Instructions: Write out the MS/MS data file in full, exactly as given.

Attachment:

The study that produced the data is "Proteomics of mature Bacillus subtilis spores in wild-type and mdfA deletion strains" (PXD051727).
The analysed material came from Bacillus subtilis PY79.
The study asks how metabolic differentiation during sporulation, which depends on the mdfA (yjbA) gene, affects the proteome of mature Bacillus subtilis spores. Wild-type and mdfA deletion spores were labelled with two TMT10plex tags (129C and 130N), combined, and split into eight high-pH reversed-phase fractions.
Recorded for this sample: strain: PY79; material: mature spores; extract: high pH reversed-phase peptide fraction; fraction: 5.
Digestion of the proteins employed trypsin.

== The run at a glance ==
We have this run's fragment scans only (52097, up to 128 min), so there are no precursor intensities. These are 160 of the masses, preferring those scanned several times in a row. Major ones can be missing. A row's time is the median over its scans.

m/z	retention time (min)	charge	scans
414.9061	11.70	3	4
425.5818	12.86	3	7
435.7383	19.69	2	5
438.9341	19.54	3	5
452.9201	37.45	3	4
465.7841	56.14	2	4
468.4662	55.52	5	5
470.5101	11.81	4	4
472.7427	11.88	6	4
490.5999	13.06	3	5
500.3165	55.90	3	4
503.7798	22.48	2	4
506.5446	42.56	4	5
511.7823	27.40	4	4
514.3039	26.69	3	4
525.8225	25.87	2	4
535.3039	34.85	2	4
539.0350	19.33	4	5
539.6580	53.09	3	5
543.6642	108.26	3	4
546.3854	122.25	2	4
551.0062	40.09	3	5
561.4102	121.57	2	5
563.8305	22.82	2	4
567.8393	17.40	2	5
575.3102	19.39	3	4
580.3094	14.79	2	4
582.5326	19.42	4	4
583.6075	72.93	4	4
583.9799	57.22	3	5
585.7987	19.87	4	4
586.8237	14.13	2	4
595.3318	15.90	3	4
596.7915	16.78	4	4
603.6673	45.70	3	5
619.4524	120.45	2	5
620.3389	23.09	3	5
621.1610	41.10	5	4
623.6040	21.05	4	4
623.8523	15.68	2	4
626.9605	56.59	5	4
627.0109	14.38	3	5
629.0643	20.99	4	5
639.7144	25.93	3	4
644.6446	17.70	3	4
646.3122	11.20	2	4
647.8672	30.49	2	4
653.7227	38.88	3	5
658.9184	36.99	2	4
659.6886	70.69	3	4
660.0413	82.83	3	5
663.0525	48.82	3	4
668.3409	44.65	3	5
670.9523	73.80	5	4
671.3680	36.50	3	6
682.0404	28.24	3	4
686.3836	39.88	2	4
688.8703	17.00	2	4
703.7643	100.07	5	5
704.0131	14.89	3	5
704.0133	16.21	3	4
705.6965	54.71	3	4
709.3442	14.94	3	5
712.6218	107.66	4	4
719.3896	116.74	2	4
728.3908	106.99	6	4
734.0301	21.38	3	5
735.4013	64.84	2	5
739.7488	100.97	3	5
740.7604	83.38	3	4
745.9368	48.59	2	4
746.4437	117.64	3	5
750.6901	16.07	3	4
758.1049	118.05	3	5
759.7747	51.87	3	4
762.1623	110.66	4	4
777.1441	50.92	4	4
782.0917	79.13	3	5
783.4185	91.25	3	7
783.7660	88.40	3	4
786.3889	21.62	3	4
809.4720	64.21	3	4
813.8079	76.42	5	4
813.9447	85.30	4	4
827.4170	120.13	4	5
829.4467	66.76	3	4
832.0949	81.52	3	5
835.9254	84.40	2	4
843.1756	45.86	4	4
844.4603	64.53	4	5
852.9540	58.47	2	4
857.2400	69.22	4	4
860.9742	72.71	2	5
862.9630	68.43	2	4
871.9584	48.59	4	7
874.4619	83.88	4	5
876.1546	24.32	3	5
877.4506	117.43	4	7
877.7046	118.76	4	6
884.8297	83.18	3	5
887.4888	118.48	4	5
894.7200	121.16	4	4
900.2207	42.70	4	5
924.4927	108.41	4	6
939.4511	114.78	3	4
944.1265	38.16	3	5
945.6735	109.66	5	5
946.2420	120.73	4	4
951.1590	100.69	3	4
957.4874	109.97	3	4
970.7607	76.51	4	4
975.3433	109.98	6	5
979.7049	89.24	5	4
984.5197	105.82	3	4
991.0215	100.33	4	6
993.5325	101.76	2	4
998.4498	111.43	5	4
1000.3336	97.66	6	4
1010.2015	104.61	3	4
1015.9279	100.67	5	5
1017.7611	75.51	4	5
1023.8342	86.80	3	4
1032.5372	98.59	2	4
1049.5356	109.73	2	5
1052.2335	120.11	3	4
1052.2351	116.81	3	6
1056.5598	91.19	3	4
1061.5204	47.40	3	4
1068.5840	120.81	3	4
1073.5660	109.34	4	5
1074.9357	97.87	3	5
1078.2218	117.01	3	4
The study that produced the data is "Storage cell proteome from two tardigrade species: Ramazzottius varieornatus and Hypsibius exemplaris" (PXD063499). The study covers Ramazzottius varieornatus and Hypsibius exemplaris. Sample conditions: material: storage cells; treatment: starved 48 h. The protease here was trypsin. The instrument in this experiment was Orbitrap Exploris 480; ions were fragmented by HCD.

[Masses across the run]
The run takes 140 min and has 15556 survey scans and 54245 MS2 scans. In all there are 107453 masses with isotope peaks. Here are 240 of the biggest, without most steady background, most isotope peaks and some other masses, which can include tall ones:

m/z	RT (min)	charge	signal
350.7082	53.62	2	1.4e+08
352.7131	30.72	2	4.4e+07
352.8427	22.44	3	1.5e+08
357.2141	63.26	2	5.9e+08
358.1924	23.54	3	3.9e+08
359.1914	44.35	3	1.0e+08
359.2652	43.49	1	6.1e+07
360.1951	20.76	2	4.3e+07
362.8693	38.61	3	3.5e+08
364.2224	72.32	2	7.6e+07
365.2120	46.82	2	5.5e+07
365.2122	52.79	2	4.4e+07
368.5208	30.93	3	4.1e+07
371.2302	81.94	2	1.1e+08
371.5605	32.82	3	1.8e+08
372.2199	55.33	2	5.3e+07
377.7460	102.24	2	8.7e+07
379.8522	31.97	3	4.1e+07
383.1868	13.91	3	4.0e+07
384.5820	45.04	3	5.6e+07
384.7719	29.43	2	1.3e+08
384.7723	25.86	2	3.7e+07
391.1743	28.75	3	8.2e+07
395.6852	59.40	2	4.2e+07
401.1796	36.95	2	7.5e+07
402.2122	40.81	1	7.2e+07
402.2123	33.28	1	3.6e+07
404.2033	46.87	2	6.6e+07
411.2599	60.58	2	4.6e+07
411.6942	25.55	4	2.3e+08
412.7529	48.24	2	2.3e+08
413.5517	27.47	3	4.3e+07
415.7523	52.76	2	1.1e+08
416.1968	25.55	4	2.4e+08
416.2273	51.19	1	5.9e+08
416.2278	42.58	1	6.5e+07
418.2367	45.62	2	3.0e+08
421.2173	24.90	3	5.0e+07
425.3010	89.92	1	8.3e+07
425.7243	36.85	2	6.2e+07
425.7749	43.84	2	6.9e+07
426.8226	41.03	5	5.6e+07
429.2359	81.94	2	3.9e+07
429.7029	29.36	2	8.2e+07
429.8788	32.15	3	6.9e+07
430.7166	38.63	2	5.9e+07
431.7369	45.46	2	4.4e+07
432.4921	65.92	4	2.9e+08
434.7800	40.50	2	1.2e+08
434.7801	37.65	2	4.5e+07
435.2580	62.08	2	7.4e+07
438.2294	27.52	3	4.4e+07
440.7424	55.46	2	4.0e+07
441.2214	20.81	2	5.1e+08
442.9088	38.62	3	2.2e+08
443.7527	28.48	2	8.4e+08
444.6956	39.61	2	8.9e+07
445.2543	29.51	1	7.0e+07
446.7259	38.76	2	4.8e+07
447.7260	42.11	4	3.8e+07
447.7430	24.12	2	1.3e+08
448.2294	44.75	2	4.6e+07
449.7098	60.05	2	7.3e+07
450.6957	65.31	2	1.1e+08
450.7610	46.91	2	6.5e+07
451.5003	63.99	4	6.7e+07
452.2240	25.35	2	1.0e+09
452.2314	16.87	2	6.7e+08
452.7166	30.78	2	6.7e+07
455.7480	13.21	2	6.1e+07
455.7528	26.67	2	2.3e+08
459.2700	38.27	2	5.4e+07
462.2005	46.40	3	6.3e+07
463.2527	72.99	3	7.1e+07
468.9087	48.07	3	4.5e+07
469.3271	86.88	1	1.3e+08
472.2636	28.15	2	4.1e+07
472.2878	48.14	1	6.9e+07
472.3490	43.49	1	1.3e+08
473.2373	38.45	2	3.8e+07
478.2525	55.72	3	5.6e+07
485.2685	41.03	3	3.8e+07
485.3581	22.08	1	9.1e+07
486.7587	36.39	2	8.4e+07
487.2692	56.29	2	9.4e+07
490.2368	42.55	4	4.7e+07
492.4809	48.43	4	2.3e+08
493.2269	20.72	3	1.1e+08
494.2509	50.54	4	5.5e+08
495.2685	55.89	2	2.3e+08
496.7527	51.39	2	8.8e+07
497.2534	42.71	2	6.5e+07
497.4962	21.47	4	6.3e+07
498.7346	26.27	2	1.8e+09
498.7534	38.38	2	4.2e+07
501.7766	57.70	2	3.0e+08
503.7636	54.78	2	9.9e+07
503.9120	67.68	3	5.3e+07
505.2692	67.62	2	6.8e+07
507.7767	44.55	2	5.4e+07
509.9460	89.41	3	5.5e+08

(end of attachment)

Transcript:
The study that produced the data is "Proteomics of mature Bacillus subtilis spores in wild-type and mdfA deletion strains" (PXD051727).
The analysed material came from Bacillus subtilis PY79.
The study asks how metabolic differentiation during sporulation, which depends on the mdfA (yjbA) gene, affects the proteome of mature Bacillus subtilis spores. Wild-type and mdfA deletion spores were labelled with two TMT10plex tags (129C and 130N), combined, and split into eight high-pH reversed-phase fractions.
Recorded for this sample: strain: PY79; material: mature spores; extract: high pH reversed-phase peptide fraction; fraction: 5.
Digestion of the proteins employed trypsin.

== The run at a glance ==
We have this run's fragment scans only (52097, up to 128 min), so there are no precursor intensities. These are 160 of the masses, preferring those scanned several times in a row. Major ones can be missing. A row's time is the median over its scans.

m/z	retention time (min)	charge	scans
414.9061	11.70	3	4
425.5818	12.86	3	7
435.7383	19.69	2	5
438.9341	19.54	3	5
452.9201	37.45	3	4
465.7841	56.14	2	4
468.4662	55.52	5	5
470.5101	11.81	4	4
472.7427	11.88	6	4
490.5999	13.06	3	5
500.3165	55.90	3	4
503.7798	22.48	2	4
506.5446	42.56	4	5
511.7823	27.40	4	4
514.3039	26.69	3	4
525.8225	25.87	2	4
535.3039	34.85	2	4
539.0350	19.33	4	5
539.6580	53.09	3	5
543.6642	108.26	3	4
546.3854	122.25	2	4
551.0062	40.09	3	5
561.4102	121.57	2	5
563.8305	22.82	2	4
567.8393	17.40	2	5
575.3102	19.39	3	4
580.3094	14.79	2	4
582.5326	19.42	4	4
583.6075	72.93	4	4
583.9799	57.22	3	5
585.7987	19.87	4	4
586.8237	14.13	2	4
595.3318	15.90	3	4
596.7915	16.78	4	4
603.6673	45.70	3	5
619.4524	120.45	2	5
620.3389	23.09	3	5
621.1610	41.10	5	4
623.6040	21.05	4	4
623.8523	15.68	2	4
626.9605	56.59	5	4
627.0109	14.38	3	5
629.0643	20.99	4	5
639.7144	25.93	3	4
644.6446	17.70	3	4
646.3122	11.20	2	4
647.8672	30.49	2	4
653.7227	38.88	3	5
658.9184	36.99	2	4
659.6886	70.69	3	4
660.0413	82.83	3	5
663.0525	48.82	3	4
668.3409	44.65	3	5
670.9523	73.80	5	4
671.3680	36.50	3	6
682.0404	28.24	3	4
686.3836	39.88	2	4
688.8703	17.00	2	4
703.7643	100.07	5	5
704.0131	14.89	3	5
704.0133	16.21	3	4
705.6965	54.71	3	4
709.3442	14.94	3	5
712.6218	107.66	4	4
719.3896	116.74	2	4
728.3908	106.99	6	4
734.0301	21.38	3	5
735.4013	64.84	2	5
739.7488	100.97	3	5
740.7604	83.38	3	4
745.9368	48.59	2	4
746.4437	117.64	3	5
750.6901	16.07	3	4
758.1049	118.05	3	5
759.7747	51.87	3	4
762.1623	110.66	4	4
777.1441	50.92	4	4
782.0917	79.13	3	5
783.4185	91.25	3	7
783.7660	88.40	3	4
786.3889	21.62	3	4
809.4720	64.21	3	4
813.8079	76.42	5	4
813.9447	85.30	4	4
827.4170	120.13	4	5
829.4467	66.76	3	4
832.0949	81.52	3	5
835.9254	84.40	2	4
843.1756	45.86	4	4
844.4603	64.53	4	5
852.9540	58.47	2	4
857.2400	69.22	4	4
860.9742	72.71	2	5
862.9630	68.43	2	4
871.9584	48.59	4	7
874.4619	83.88	4	5
876.1546	24.32	3	5
877.4506	117.43	4	7
877.7046	118.76	4	6
884.8297	83.18	3	5
887.4888	118.48	4	5
894.7200	121.16	4	4
900.2207	42.70	4	5
924.4927	108.41	4	6
939.4511	114.78	3	4
944.1265	38.16	3	5
945.6735	109.66	5	5
946.2420	120.73	4	4
951.1590	100.69	3	4
957.4874	109.97	3	4
970.7607	76.51	4	4
975.3433	109.98	6	5
979.7049	89.24	5	4
984.5197	105.82	3	4
991.0215	100.33	4	6
993.5325	101.76	2	4
998.4498	111.43	5	4
1000.3336	97.66	6	4
1010.2015	104.61	3	4
1015.9279	100.67	5	5
1017.7611	75.51	4	5
1023.8342	86.80	3	4
1032.5372	98.59	2	4
1049.5356	109.73	2	5
1052.2335	120.11	3	4
1052.2351	116.81	3	6
1056.5598	91.19	3	4
1061.5204	47.40	3	4
1068.5840	120.81	3	4
1073.5660	109.34	4	5
1074.9357	97.87	3	5
1078.2218	117.01	3	4
The study that produced the data is "Storage cell proteome from two tardigrade species: Ramazzottius varieornatus and Hypsibius exemplaris" (PXD063499). The study covers Ramazzottius varieornatus and Hypsibius exemplaris. Sample conditions: material: storage cells; treatment: starved 48 h. The protease here was trypsin. The instrument in this experiment was Orbitrap Exploris 480; ions were fragmented by HCD.

[Masses across the run]
The run takes 140 min and has 15556 survey scans and 54245 MS2 scans. In all there are 107453 masses with isotope peaks. Here are 240 of the biggest, without most steady background, most isotope peaks and some other masses, which can include tall ones:

m/z	RT (min)	charge	signal
350.7082	53.62	2	1.4e+08
352.7131	30.72	2	4.4e+07
352.8427	22.44	3	1.5e+08
357.2141	63.26	2	5.9e+08
358.1924	23.54	3	3.9e+08
359.1914	44.35	3	1.0e+08
359.2652	43.49	1	6.1e+07
360.1951	20.76	2	4.3e+07
362.8693	38.61	3	3.5e+08
364.2224	72.32	2	7.6e+07
365.2120	46.82	2	5.5e+07
365.2122	52.79	2	4.4e+07
368.5208	30.93	3	4.1e+07
371.2302	81.94	2	1.1e+08
371.5605	32.82	3	1.8e+08
372.2199	55.33	2	5.3e+07
377.7460	102.24	2	8.7e+07
379.8522	31.97	3	4.1e+07
383.1868	13.91	3	4.0e+07
384.5820	45.04	3	5.6e+07
384.7719	29.43	2	1.3e+08
384.7723	25.86	2	3.7e+07
391.1743	28.75	3	8.2e+07
395.6852	59.40	2	4.2e+07
401.1796	36.95	2	7.5e+07
402.2122	40.81	1	7.2e+07
402.2123	33.28	1	3.6e+07
404.2033	46.87	2	6.6e+07
411.2599	60.58	2	4.6e+07
411.6942	25.55	4	2.3e+08
412.7529	48.24	2	2.3e+08
413.5517	27.47	3	4.3e+07
415.7523	52.76	2	1.1e+08
416.1968	25.55	4	2.4e+08
416.2273	51.19	1	5.9e+08
416.2278	42.58	1	6.5e+07
418.2367	45.62	2	3.0e+08
421.2173	24.90	3	5.0e+07
425.3010	89.92	1	8.3e+07
425.7243	36.85	2	6.2e+07
425.7749	43.84	2	6.9e+07
426.8226	41.03	5	5.6e+07
429.2359	81.94	2	3.9e+07
429.7029	29.36	2	8.2e+07
429.8788	32.15	3	6.9e+07
430.7166	38.63	2	5.9e+07
431.7369	45.46	2	4.4e+07
432.4921	65.92	4	2.9e+08
434.7800	40.50	2	1.2e+08
434.7801	37.65	2	4.5e+07
435.2580	62.08	2	7.4e+07
438.2294	27.52	3	4.4e+07
440.7424	55.46	2	4.0e+07
441.2214	20.81	2	5.1e+08
442.9088	38.62	3	2.2e+08
443.7527	28.48	2	8.4e+08
444.6956	39.61	2	8.9e+07
445.2543	29.51	1	7.0e+07
446.7259	38.76	2	4.8e+07
447.7260	42.11	4	3.8e+07
447.7430	24.12	2	1.3e+08
448.2294	44.75	2	4.6e+07
449.7098	60.05	2	7.3e+07
450.6957	65.31	2	1.1e+08
450.7610	46.91	2	6.5e+07
451.5003	63.99	4	6.7e+07
452.2240	25.35	2	1.0e+09
452.2314	16.87	2	6.7e+08
452.7166	30.78	2	6.7e+07
455.7480	13.21	2	6.1e+07
455.7528	26.67	2	2.3e+08
459.2700	38.27	2	5.4e+07
462.2005	46.40	3	6.3e+07
463.2527	72.99	3	7.1e+07
468.9087	48.07	3	4.5e+07
469.3271	86.88	1	1.3e+08
472.2636	28.15	2	4.1e+07
472.2878	48.14	1	6.9e+07
472.3490	43.49	1	1.3e+08
473.2373	38.45	2	3.8e+07
478.2525	55.72	3	5.6e+07
485.2685	41.03	3	3.8e+07
485.3581	22.08	1	9.1e+07
486.7587	36.39	2	8.4e+07
487.2692	56.29	2	9.4e+07
490.2368	42.55	4	4.7e+07
492.4809	48.43	4	2.3e+08
493.2269	20.72	3	1.1e+08
494.2509	50.54	4	5.5e+08
495.2685	55.89	2	2.3e+08
496.7527	51.39	2	8.8e+07
497.2534	42.71	2	6.5e+07
497.4962	21.47	4	6.3e+07
498.7346	26.27	2	1.8e+09
498.7534	38.38	2	4.2e+07
501.7766	57.70	2	3.0e+08
503.7636	54.78	2	9.9e+07
503.9120	67.68	3	5.3e+07
505.2692	67.62	2	6.8e+07
507.7767	44.55	2	5.4e+07
509.9460	89.41	3	5.5e+08